The Small Steps of Giant Leaps: Building an Antilibrary


Hatched by Glasp

Aug 18, 2023

3 min read


The Small Steps of Giant Leaps: Building an Antilibrary

Strong positions and a vast wealth of knowledge are not accidents or strokes of luck. They are the result of the small choices we make consistently over time. Just as compound interest can grow your financial wealth, compound daily habits can shape your success in life. It's the small, seemingly insignificant choices that we make every day that ultimately determine our trajectory.

Often, we know what the obvious choice is—the one that positions us for future success—but we choose not to act on it. We may think that not doing the obvious thing won't hurt us right away, but in reality, it's these small choices that compound over time that truly make a difference. Consistency is key. Intensity may carry us in the short term, but if we want compounding results, we need to be consistent in our efforts.

Excelling at the small choices that compound over time perpetually puts us in favorable circumstances. No matter what challenges arise in the world, we are never forced into making bad decisions because we have consistently made the right choices. When we look below the surface, we realize that giant leaps aren't really giant leaps at all. They are a series of ordinary choices that suddenly become noticeable when they accumulate.

Similarly, the concept of an antilibrary—a collection of unread books—teaches us the power of the unknown. Tsundoku, a beautiful Japanese word, describes the habit of acquiring books but letting them pile up without reading them. But these unread books hold immense value if we choose to consider them in the right light. In fact, unread books can be as powerful as the ones we have read.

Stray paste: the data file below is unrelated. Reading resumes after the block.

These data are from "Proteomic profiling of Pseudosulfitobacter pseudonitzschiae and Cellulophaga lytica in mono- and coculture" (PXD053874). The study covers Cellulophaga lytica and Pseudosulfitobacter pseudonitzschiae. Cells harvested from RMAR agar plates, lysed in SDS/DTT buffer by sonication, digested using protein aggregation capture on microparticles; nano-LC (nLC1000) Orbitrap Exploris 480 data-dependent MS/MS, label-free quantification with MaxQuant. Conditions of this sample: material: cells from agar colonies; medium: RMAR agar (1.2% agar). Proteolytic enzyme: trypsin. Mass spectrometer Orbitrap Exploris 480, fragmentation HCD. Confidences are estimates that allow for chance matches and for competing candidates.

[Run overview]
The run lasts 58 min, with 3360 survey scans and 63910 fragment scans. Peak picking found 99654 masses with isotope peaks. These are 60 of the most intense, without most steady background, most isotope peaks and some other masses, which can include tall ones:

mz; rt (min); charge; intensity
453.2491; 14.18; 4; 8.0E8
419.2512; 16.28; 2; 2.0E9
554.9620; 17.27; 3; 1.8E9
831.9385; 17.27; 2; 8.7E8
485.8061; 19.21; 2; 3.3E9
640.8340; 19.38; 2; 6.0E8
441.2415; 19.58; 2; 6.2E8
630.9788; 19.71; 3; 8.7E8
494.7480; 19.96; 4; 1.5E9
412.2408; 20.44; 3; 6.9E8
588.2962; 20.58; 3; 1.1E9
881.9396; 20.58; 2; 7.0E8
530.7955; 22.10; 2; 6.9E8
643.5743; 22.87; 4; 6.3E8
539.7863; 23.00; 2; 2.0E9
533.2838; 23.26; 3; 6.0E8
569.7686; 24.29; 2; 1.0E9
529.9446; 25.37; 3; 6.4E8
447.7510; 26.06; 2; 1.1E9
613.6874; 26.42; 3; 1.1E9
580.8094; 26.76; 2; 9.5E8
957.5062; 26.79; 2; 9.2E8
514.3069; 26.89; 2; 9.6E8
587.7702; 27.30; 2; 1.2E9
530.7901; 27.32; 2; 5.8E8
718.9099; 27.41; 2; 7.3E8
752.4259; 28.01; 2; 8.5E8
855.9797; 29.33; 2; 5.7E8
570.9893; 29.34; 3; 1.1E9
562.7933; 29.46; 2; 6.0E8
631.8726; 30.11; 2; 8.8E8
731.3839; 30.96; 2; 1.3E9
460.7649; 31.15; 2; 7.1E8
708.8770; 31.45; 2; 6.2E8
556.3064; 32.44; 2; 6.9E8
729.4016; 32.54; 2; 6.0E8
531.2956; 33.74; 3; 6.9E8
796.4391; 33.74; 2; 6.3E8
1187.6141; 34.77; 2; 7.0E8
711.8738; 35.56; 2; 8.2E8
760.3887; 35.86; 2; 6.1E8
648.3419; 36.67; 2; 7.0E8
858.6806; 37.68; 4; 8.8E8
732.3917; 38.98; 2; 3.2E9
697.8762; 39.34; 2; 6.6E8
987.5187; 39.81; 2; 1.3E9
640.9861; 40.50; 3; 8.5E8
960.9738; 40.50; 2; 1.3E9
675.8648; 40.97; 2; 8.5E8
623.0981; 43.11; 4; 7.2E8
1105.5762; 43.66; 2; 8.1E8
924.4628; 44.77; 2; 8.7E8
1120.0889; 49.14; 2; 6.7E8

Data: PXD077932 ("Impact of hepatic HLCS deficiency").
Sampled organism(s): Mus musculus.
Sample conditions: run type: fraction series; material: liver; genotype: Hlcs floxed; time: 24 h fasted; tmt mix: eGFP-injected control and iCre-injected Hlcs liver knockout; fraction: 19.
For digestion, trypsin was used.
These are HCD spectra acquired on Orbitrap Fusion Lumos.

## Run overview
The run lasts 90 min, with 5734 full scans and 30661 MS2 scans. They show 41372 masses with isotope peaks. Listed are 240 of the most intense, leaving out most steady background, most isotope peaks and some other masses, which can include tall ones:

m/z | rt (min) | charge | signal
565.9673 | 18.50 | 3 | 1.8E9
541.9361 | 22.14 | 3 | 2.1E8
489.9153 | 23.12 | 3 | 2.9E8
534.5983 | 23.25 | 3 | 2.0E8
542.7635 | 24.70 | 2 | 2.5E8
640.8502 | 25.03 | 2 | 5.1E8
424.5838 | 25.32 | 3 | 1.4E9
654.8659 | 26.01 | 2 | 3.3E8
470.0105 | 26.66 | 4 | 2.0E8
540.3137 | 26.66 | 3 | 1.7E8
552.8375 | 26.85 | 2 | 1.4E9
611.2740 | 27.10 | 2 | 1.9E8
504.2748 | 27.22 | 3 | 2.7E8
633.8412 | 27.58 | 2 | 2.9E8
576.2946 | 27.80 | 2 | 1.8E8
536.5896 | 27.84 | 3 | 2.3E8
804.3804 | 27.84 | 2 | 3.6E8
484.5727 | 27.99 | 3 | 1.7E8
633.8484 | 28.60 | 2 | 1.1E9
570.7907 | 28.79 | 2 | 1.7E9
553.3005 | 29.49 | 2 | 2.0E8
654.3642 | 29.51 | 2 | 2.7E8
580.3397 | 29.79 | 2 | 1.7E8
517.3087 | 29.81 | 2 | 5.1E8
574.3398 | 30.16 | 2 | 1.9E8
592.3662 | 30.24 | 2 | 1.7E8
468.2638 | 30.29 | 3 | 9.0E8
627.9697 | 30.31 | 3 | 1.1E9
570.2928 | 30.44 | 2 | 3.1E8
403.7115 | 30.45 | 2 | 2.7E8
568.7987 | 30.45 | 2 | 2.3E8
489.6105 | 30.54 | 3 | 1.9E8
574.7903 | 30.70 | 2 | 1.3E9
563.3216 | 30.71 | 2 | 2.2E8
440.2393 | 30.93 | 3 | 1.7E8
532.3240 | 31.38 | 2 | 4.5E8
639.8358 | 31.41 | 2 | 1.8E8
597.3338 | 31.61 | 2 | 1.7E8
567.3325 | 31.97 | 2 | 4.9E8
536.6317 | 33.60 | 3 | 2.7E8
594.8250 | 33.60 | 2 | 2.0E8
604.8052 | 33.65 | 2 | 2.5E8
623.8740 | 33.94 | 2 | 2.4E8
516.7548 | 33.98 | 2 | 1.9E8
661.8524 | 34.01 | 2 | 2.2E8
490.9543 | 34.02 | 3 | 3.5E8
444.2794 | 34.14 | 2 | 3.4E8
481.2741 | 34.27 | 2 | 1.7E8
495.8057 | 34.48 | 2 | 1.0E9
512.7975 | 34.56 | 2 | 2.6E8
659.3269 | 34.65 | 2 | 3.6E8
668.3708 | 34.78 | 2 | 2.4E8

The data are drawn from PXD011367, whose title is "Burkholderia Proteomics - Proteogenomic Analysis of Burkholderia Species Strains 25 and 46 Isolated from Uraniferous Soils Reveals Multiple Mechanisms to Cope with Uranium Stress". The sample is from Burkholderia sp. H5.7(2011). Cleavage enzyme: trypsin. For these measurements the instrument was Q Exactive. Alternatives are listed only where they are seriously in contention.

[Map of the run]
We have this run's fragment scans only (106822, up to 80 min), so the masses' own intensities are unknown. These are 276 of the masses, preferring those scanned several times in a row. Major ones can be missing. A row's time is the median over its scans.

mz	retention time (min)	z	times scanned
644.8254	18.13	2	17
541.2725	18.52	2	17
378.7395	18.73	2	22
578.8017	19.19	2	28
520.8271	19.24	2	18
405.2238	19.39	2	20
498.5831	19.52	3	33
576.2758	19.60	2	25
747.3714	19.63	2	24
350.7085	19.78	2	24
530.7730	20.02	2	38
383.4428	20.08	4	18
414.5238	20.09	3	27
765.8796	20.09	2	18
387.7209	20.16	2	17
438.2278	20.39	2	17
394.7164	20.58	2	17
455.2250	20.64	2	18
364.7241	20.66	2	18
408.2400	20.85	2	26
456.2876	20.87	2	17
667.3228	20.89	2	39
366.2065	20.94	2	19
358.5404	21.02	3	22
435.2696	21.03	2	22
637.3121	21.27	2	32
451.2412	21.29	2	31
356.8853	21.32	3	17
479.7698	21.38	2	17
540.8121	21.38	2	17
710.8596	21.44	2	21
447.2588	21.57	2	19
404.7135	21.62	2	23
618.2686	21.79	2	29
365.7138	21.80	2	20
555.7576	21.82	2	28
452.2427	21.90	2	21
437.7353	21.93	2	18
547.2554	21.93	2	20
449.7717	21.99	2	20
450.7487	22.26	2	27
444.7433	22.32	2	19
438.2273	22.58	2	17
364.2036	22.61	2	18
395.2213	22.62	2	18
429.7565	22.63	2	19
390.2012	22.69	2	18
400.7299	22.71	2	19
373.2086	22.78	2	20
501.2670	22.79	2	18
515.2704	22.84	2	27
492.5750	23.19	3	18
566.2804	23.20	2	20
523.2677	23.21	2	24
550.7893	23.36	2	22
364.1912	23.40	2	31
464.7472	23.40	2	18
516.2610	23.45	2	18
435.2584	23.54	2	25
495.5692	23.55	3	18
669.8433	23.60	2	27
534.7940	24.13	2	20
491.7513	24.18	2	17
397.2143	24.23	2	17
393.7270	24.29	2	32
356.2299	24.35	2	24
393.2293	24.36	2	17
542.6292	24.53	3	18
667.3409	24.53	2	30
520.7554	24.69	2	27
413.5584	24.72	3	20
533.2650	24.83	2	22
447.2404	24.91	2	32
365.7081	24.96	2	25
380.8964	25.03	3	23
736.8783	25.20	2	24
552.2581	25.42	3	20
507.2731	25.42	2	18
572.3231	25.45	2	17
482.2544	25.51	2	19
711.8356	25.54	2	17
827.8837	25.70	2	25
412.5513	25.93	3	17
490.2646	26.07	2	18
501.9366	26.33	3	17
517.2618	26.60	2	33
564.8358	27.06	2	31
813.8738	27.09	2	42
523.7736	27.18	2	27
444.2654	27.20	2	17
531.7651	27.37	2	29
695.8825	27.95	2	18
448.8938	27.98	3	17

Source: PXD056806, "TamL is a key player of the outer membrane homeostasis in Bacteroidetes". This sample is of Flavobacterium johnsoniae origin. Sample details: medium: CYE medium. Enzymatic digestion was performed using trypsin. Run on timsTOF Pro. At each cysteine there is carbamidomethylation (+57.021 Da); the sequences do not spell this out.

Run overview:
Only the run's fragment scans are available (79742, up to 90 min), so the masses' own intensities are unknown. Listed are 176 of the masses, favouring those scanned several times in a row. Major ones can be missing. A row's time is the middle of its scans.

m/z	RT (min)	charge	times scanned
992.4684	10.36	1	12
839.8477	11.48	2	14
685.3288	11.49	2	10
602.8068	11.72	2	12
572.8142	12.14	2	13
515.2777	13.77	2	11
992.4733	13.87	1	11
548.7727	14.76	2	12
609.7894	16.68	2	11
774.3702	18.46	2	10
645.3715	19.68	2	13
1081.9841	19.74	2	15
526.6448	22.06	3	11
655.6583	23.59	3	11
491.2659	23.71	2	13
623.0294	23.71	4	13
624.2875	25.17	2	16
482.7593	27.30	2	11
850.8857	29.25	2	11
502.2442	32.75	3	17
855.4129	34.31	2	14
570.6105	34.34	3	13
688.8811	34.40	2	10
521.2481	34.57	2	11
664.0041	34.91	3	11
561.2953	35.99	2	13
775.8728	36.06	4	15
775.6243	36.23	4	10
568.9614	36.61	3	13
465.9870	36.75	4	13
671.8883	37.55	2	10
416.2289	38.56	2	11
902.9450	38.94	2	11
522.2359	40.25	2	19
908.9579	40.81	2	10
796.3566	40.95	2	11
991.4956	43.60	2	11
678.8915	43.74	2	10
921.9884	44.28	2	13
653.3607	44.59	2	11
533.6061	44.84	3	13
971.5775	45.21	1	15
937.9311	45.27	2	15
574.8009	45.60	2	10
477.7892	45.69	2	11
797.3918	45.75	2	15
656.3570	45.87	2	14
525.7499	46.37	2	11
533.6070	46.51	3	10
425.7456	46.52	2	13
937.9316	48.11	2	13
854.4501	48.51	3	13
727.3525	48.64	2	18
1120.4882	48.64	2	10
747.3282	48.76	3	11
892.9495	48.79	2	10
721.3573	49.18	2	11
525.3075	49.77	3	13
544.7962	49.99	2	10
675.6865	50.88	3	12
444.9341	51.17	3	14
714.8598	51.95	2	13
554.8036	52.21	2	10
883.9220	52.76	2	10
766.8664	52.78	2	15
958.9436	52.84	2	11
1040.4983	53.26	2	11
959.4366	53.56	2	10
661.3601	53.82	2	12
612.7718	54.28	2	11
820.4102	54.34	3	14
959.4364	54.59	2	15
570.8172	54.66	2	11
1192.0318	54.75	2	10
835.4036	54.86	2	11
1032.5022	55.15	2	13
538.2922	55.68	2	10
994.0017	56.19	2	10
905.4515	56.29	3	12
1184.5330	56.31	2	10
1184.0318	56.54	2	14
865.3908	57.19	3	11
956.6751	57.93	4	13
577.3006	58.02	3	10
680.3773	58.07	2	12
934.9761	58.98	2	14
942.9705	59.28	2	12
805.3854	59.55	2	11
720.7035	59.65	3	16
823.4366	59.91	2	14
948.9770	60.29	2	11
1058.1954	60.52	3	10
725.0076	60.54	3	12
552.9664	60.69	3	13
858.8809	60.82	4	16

The idea of an antilibrary was first introduced by Lebanese-American scholar and author Nassim Nicholas Taleb. He describes the unique relationship Italian writer Umberto Eco had with books, stating that read books are far less valuable than unread ones. An antilibrary is not about displaying books we have read to show off our knowledge; it is about curating a personal collection of resources around the themes we are curious about.

An antilibrary is an ode to everything we want to explore. It is a reminder of everything we don't know. Whether it's a small collection or a vast library, being surrounded by books we haven't read yet is a humbling experience. It reminds us that there is always more to learn and discover. It encourages us to embrace our ignorance and approach knowledge with humility.

To build an antilibrary, we can make notes of all relevant references, ask fellow readers for recommendations, and allow for serendipity in our choices. We should not expect the proportion of unread books to decrease because the goal is not to read every book but to have a vast collection of knowledge at our disposal. By improving our relationship with knowledge and embracing the unknown, we can develop a more nuanced thinking that is essential in today's world.

In conclusion, the small steps we take and the choices we make daily have the power to shape our lives and position us for success. By being consistent in our efforts and excelling at the small choices that compound over time, we can perpetually find ourselves in favorable circumstances. Additionally, building an antilibrary—a collection of unread books—can remind us of the vastness of knowledge and the beauty of the unknown. Embracing our ignorance and approaching knowledge with humility allows us to develop a more nuanced understanding of the world. So, let us take these three actionable pieces of advice: be consistent in your choices, curate an antilibrary, and embrace the unknown. In doing so, we can pave the way for our own giant leaps.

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